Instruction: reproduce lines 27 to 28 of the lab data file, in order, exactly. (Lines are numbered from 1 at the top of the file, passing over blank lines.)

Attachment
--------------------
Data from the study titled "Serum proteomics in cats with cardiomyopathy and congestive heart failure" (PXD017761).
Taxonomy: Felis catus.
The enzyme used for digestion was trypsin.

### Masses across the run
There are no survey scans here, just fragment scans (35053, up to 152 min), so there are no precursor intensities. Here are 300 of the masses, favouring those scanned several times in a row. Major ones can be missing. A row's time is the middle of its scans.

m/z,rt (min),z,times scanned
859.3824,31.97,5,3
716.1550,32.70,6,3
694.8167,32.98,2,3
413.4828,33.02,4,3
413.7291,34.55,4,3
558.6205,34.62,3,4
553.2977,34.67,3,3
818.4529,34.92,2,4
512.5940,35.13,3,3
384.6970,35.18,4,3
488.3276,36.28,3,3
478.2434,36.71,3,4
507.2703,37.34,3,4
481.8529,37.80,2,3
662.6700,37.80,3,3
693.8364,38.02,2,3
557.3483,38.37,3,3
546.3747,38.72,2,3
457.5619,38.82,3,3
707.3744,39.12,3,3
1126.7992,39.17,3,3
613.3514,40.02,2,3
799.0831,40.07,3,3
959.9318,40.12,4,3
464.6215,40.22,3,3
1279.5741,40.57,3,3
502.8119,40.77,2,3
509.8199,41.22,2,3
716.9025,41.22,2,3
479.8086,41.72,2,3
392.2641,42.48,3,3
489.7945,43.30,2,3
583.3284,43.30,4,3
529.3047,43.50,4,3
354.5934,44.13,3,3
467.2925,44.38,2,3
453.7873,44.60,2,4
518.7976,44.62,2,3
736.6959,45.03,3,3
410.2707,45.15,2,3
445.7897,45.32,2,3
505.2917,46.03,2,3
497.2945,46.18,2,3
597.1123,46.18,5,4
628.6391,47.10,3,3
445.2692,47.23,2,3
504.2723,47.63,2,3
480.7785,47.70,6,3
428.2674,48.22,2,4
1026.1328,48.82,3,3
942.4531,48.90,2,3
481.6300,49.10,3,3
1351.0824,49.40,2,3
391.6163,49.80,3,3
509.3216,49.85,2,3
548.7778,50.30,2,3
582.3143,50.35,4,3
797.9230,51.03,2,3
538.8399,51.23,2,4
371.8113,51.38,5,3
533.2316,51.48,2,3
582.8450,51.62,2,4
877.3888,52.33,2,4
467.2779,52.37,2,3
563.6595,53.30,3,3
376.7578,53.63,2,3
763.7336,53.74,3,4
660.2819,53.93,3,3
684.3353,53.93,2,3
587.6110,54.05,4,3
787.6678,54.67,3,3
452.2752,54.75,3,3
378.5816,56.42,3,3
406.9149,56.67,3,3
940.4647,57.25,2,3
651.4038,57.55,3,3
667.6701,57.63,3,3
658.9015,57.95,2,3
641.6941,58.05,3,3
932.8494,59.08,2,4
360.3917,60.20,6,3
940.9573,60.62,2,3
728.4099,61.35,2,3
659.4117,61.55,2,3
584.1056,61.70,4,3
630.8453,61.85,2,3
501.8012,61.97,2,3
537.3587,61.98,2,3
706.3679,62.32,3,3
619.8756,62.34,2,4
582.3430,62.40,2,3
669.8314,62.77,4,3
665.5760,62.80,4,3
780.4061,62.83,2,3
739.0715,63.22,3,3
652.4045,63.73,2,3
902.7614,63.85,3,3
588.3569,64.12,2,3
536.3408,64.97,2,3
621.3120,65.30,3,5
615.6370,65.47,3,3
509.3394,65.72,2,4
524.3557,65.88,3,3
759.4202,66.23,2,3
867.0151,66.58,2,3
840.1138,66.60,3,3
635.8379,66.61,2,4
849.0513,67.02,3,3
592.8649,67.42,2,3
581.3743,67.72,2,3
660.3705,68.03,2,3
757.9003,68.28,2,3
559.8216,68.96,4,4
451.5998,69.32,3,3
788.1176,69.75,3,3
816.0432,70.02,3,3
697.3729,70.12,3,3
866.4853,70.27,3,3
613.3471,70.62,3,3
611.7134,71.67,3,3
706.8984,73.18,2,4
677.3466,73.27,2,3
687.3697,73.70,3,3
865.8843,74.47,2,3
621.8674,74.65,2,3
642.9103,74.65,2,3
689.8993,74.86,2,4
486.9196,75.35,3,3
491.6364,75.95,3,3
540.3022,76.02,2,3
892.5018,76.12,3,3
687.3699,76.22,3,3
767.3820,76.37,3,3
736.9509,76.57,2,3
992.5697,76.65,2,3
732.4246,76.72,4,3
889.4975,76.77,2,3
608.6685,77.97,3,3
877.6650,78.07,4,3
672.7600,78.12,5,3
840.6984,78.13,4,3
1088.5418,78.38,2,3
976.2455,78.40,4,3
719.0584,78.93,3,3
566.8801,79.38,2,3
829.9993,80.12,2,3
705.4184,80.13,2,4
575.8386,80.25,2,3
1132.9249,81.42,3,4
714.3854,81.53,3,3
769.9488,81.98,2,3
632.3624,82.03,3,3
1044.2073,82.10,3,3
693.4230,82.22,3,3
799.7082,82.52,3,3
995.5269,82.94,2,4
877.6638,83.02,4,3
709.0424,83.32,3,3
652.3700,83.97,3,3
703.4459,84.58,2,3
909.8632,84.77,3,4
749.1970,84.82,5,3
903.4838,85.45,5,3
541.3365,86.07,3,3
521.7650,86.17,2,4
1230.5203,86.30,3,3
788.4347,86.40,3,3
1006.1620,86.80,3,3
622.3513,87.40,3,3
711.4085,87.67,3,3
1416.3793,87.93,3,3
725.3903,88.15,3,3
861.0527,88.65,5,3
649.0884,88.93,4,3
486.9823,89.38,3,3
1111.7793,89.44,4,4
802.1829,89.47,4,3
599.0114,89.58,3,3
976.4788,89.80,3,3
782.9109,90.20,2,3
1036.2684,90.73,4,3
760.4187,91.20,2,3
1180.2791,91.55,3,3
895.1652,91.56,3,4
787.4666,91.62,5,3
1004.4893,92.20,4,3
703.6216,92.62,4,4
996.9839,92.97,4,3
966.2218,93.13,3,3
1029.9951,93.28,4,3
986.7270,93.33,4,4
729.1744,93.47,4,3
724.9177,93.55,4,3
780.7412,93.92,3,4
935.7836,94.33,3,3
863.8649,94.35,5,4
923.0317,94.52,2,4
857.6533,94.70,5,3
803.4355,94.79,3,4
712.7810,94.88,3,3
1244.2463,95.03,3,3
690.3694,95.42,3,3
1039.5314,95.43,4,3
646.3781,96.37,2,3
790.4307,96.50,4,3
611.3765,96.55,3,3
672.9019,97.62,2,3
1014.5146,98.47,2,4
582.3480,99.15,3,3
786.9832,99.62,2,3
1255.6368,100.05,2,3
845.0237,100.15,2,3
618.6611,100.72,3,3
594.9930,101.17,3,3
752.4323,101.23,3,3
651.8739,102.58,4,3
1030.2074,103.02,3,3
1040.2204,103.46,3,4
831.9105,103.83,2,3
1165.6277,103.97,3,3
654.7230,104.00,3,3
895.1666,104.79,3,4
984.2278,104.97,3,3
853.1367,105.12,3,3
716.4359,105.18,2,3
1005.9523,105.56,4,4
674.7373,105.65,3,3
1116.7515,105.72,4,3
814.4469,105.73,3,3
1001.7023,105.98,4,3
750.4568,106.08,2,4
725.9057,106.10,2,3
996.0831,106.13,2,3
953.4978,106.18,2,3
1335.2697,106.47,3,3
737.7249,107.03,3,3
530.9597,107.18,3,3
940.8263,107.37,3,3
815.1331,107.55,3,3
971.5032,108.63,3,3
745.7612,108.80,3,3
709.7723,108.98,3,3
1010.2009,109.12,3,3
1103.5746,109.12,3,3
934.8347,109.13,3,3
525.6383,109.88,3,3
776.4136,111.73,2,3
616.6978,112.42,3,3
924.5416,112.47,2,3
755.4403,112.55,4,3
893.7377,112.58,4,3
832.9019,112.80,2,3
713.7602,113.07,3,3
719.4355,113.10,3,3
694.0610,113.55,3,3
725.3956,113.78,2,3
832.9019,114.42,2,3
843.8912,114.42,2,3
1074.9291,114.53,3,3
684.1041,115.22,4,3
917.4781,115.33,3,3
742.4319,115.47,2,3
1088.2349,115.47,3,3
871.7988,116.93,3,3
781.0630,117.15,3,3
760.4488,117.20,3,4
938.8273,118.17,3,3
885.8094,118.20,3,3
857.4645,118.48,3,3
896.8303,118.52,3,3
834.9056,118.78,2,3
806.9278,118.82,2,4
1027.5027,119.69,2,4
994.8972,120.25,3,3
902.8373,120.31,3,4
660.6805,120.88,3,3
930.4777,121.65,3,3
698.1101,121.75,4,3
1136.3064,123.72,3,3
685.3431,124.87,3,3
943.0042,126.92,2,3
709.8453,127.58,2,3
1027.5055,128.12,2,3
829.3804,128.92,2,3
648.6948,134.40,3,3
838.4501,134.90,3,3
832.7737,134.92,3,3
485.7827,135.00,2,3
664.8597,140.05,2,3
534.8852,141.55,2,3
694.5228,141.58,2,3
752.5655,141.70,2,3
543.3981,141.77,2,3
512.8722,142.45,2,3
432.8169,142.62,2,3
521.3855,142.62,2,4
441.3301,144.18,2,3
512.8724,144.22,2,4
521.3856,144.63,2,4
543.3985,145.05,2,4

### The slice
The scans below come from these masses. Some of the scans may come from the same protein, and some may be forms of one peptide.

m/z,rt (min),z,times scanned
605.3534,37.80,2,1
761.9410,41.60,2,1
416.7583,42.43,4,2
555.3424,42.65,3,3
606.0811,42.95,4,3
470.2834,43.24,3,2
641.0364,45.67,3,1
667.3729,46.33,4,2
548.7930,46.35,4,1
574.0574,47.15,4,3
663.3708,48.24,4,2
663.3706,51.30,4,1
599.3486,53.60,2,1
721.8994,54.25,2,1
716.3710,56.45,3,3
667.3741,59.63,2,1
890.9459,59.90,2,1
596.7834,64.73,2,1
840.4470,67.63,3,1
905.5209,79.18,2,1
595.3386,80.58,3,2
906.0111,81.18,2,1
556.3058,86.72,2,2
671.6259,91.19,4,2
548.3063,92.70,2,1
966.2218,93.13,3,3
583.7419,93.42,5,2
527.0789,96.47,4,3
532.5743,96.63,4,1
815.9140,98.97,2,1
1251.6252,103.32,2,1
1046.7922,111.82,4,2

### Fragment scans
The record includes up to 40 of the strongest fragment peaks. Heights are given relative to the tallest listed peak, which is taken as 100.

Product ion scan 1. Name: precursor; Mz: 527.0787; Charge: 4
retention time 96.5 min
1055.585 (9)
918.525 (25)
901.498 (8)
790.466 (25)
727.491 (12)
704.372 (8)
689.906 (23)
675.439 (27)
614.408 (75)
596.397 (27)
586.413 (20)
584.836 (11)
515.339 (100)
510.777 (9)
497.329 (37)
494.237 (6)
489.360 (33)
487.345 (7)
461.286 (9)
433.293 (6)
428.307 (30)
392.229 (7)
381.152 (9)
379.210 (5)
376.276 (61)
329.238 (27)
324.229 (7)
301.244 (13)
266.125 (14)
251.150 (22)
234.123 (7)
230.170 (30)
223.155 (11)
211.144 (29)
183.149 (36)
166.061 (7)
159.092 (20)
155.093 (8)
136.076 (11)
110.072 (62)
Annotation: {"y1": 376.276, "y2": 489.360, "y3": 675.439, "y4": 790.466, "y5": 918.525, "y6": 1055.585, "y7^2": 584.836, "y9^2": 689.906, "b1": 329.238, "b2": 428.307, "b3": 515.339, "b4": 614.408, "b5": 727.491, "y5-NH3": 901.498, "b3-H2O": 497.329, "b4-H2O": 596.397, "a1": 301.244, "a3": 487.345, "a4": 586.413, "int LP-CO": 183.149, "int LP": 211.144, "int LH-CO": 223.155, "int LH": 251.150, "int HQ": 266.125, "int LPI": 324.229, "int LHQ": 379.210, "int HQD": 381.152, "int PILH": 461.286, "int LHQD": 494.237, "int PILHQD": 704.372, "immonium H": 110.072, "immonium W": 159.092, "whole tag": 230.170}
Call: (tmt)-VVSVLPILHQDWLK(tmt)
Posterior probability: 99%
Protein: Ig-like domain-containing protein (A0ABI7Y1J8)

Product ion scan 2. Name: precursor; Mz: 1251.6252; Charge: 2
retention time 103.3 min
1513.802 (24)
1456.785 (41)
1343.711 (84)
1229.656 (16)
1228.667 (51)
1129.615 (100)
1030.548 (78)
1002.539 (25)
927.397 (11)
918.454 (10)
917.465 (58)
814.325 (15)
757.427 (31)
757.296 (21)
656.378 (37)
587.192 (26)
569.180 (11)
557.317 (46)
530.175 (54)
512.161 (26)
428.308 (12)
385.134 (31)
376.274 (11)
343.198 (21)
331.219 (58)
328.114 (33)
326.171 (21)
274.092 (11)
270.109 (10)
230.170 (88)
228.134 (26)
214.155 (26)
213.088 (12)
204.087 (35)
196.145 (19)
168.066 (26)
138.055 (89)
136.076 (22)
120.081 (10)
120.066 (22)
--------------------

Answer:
1126.7992,39.17,3,3
613.3514,40.02,2,3